One diffuse skyglow patch formed directly over over Lyra. Alf Lyr (Vega, 0.0v) was clearly visible, while gam Lyr (3.2v) and bet Lyr (3.4v) were not.
Although fainter and more diffuse than prior aurora seen at this low-latitude site, the unique feature of this display was its total extended duration with multiple transitions. The display lasted about two and one-half hours. The display repeatedly faded in and out, as described in the following time-based log.
The brightest display was at 8:30-8:45 UTC, which corresponds to the peak magnetic field disturbance (K-index) of 9 reported by the NOAA Space Environment Center reported at 8:49 UTC. (SEC Alert ALTK09, K-index graphic << http://www.sec.noaa.gov/alerts/k-index.html >>.)
35 frames of 1600 ASA film were shot with a 35mm SLR tripod mounted camera. Homogenous faint aurora are a more difficult type of aurora to photograph. This was complicated by the reduced constrast between the display at this site caused by suburban light pollution and the 1st quarter Moon. The intermitent 30-45 second skyglow patch portion of the display was very difficult to photograph. For example, by the time the camera shot could be framed and a 20 second exposure started in the eastern sky, the skyglow patch would dissipate and another patch would form in the north western sky.
|UTC Time||Event type||Notes|
|07:00-07:45||Skyglow patch phase||In addition to the homogenous glow band at the horizon, skyglow patches randomnly formed between azimuth W 20° and E 70° between altitude 20° and the zenith. The skyglow patchs formed beginning at altitude 20° and progressively increased in altitude to the zenith.|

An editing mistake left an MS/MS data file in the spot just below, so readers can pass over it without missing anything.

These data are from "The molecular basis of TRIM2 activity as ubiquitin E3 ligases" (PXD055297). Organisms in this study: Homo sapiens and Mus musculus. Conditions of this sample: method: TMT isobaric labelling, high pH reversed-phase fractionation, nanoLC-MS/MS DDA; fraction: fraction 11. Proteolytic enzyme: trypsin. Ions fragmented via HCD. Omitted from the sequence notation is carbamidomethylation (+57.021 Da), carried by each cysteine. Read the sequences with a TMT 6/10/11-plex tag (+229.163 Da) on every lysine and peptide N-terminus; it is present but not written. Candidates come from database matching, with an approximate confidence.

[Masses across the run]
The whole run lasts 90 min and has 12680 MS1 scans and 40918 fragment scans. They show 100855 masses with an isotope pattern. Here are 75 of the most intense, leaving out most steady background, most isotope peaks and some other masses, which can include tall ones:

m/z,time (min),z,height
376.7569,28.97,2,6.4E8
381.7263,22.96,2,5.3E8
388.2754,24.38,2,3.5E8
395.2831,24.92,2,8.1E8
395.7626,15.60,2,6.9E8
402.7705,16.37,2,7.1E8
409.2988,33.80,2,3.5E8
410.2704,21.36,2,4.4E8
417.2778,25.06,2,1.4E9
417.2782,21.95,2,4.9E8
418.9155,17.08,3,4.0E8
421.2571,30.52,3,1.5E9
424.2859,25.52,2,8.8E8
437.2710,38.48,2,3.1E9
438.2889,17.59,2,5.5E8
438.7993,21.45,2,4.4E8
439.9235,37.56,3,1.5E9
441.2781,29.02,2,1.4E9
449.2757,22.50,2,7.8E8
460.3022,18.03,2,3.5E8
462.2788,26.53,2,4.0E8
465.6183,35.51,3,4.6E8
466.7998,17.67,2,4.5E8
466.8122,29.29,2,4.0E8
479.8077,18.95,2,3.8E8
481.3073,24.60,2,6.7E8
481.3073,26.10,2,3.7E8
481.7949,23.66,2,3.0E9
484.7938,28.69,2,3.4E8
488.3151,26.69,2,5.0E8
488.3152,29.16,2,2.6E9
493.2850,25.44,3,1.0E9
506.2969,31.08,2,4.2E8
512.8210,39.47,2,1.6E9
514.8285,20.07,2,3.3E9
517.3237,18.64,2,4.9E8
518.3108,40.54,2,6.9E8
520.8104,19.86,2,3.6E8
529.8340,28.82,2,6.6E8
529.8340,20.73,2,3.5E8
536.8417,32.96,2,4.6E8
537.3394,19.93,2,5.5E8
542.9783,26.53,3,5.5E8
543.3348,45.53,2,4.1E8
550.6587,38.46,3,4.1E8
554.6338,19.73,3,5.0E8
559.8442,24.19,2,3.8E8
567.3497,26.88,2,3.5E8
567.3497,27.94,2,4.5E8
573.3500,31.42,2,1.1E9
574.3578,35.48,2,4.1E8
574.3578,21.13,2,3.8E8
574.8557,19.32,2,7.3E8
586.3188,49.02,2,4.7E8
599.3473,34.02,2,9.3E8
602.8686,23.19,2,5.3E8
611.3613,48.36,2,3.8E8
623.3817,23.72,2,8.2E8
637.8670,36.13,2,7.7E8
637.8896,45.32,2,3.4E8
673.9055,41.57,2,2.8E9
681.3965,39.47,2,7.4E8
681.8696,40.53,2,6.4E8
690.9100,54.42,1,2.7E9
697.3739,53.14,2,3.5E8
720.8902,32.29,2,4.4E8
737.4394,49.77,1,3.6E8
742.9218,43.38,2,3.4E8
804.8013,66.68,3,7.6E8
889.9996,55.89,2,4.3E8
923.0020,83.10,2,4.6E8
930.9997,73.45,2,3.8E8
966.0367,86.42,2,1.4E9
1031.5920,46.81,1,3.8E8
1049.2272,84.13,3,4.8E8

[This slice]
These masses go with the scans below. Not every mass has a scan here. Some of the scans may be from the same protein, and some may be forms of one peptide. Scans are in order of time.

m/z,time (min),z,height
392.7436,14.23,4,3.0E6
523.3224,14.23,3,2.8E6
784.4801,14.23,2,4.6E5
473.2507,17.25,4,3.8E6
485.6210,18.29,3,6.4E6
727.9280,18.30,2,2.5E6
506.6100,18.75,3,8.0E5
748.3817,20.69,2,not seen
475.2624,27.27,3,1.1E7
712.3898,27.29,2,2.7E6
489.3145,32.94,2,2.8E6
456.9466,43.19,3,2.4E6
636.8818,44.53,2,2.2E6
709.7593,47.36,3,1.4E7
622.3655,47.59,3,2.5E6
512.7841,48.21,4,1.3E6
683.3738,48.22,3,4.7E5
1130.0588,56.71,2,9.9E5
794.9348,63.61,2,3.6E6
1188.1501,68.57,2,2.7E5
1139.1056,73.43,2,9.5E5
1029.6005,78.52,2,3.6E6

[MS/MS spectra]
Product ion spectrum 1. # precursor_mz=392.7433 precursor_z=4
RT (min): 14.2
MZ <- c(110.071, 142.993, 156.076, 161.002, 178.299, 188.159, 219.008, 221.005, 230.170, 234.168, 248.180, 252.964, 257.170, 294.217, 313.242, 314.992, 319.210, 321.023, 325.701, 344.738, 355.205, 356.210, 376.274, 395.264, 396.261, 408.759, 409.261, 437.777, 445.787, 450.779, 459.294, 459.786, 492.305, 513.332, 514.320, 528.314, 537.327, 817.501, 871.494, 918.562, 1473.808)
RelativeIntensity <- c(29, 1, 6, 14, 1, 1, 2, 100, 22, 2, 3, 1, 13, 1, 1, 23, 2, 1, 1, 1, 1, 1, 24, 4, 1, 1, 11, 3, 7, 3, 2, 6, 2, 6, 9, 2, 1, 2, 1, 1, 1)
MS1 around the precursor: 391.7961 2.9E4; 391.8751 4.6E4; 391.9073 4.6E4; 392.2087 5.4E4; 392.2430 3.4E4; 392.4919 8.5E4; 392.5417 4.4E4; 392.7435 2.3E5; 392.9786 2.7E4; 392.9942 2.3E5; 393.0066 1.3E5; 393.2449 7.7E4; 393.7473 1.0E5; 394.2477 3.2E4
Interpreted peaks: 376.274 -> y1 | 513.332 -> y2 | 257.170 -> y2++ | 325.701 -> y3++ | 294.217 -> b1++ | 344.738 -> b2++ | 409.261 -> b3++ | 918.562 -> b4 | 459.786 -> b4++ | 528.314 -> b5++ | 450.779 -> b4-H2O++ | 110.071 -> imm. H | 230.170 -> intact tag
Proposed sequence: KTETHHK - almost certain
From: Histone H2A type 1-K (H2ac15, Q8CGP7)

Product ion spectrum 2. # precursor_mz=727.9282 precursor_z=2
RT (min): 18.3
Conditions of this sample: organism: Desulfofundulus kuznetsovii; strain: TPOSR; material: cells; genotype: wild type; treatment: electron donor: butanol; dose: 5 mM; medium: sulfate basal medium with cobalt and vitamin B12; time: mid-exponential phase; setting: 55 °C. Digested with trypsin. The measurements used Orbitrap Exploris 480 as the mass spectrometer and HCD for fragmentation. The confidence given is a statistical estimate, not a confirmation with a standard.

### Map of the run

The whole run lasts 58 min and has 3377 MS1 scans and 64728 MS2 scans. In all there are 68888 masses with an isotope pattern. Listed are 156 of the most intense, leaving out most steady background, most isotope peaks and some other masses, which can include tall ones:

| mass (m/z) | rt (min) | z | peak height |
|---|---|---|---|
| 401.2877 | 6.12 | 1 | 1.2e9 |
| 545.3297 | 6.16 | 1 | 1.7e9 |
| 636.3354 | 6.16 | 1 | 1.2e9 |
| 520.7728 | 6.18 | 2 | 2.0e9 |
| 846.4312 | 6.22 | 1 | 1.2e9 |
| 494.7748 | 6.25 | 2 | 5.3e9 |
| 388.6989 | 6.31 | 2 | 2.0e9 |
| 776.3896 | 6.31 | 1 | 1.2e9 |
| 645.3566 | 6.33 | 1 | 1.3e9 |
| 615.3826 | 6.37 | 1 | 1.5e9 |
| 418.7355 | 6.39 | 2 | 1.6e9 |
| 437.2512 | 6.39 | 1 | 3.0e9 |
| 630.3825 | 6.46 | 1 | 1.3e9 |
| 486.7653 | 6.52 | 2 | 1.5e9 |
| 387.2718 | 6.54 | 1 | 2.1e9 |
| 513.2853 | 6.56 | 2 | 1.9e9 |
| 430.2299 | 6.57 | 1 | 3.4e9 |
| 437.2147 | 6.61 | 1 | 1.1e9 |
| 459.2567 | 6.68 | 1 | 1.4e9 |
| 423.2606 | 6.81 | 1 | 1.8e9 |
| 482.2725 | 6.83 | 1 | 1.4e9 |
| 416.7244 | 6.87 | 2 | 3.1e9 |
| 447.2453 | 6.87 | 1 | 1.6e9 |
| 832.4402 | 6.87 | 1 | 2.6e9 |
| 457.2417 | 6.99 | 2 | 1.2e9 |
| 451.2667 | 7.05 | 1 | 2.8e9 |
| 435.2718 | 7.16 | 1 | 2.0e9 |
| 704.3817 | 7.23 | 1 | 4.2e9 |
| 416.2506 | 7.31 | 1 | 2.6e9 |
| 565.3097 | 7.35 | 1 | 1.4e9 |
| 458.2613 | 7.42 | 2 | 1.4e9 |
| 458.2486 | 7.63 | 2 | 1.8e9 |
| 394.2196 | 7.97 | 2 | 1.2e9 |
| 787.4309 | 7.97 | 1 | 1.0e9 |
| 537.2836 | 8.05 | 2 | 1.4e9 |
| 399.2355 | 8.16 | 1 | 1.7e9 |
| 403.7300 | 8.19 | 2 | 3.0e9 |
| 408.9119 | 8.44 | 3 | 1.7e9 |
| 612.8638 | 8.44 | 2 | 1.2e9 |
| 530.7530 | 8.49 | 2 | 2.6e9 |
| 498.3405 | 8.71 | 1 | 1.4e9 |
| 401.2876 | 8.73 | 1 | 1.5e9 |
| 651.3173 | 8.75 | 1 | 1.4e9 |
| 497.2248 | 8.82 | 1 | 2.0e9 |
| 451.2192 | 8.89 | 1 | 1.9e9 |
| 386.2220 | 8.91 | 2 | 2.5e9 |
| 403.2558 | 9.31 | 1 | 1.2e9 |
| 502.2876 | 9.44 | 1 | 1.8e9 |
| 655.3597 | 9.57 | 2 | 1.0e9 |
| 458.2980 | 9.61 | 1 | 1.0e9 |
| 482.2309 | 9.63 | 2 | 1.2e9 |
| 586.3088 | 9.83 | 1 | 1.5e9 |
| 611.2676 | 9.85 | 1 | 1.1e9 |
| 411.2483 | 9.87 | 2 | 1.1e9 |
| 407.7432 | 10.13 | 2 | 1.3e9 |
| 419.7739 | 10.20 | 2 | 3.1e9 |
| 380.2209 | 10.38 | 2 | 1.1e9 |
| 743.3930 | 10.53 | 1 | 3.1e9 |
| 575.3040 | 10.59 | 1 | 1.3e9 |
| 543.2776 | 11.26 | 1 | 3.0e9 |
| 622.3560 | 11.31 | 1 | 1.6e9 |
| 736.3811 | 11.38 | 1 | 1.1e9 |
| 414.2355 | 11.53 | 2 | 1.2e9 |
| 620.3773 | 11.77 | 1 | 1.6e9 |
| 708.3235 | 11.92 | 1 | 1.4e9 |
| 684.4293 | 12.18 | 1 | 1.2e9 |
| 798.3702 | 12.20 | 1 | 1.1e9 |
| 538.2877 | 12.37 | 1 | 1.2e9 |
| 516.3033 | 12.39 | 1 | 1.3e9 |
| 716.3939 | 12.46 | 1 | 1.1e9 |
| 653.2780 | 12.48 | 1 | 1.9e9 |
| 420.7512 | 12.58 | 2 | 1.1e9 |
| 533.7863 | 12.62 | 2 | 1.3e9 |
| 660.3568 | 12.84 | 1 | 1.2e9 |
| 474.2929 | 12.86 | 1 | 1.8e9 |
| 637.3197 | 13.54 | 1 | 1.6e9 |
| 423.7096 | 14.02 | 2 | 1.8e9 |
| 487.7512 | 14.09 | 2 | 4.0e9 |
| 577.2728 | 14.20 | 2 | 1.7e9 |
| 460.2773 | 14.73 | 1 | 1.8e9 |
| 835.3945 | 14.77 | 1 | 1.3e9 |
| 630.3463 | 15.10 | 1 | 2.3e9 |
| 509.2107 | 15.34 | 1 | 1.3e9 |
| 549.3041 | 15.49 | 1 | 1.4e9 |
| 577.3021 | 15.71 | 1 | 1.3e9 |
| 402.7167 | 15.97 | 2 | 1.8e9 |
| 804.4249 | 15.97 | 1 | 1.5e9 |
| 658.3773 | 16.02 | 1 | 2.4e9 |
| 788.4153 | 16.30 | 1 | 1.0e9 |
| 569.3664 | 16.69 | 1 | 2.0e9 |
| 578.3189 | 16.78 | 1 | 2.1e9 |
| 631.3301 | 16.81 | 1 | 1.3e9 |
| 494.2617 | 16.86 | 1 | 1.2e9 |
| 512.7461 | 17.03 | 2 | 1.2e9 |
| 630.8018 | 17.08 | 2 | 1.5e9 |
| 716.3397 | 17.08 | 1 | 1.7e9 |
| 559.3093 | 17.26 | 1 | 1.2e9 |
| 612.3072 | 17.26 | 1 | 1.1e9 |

|07:30||North horizon NELM||The principal stars of the Cas (alf-del Cas) were visible with eps Cas (3.4v) representing a boundary between the visible and secondary invisible Cas stars like zet Cas (3.6v) and iot Cas (4.5v).|
|07:35||ZLM measured||5.2v per McBeath visual limiting magnitude area 6 - Hercules.|
|07:45||Skyglow patch over Lyra||alf Lyr (Vega, 0.0v) was clearly visible, while gam Lyr (3.2v) and bet Lyr (3.4v) were not.|
|07:40-08:30||Transition - patch phase ends||The skyglow patch display dissipates. The homogoneous northern glow band begins to intensify from IBC I to IBC 2 and forms proto discrete arcs with some faint rayed-arcs to an altitude of 20°. Some rayed-arcs display moving flame behavior - traveling from azimuth E 20° to E 50°.|
|08:15||Moon set||Moon set, approx.|
|08:30-08:45||Transition - increasing||Formation of faint proto discrete rayed arcs reaches maximum. Skyglow band and some rayed arcs vary from local horizon altitudes of 40° to 70°. Faint red Type D rays seen at azimuth W 20°.|
|08:45-08:50||Transition - fading||Northern skyglow band fades in size to 20° alitude and mag. 4v stars visible in Cas. Northern skyglow band at azimuth N 0° to E 40°. Remaining rayed arcs shift to east with maximal observed eastward arc at due east, azimuth E 90°.|
|08:58-09:05||Transition - increasing||A second lesser crescendo begins to build with faint skyglow and rays reaching altitude of 35°.|
|09:10-09:30||End of display||Northern skyglow band fades with last glow seen around 09:25.|
Kurt Allen Fisher
Salt Lake City, Utah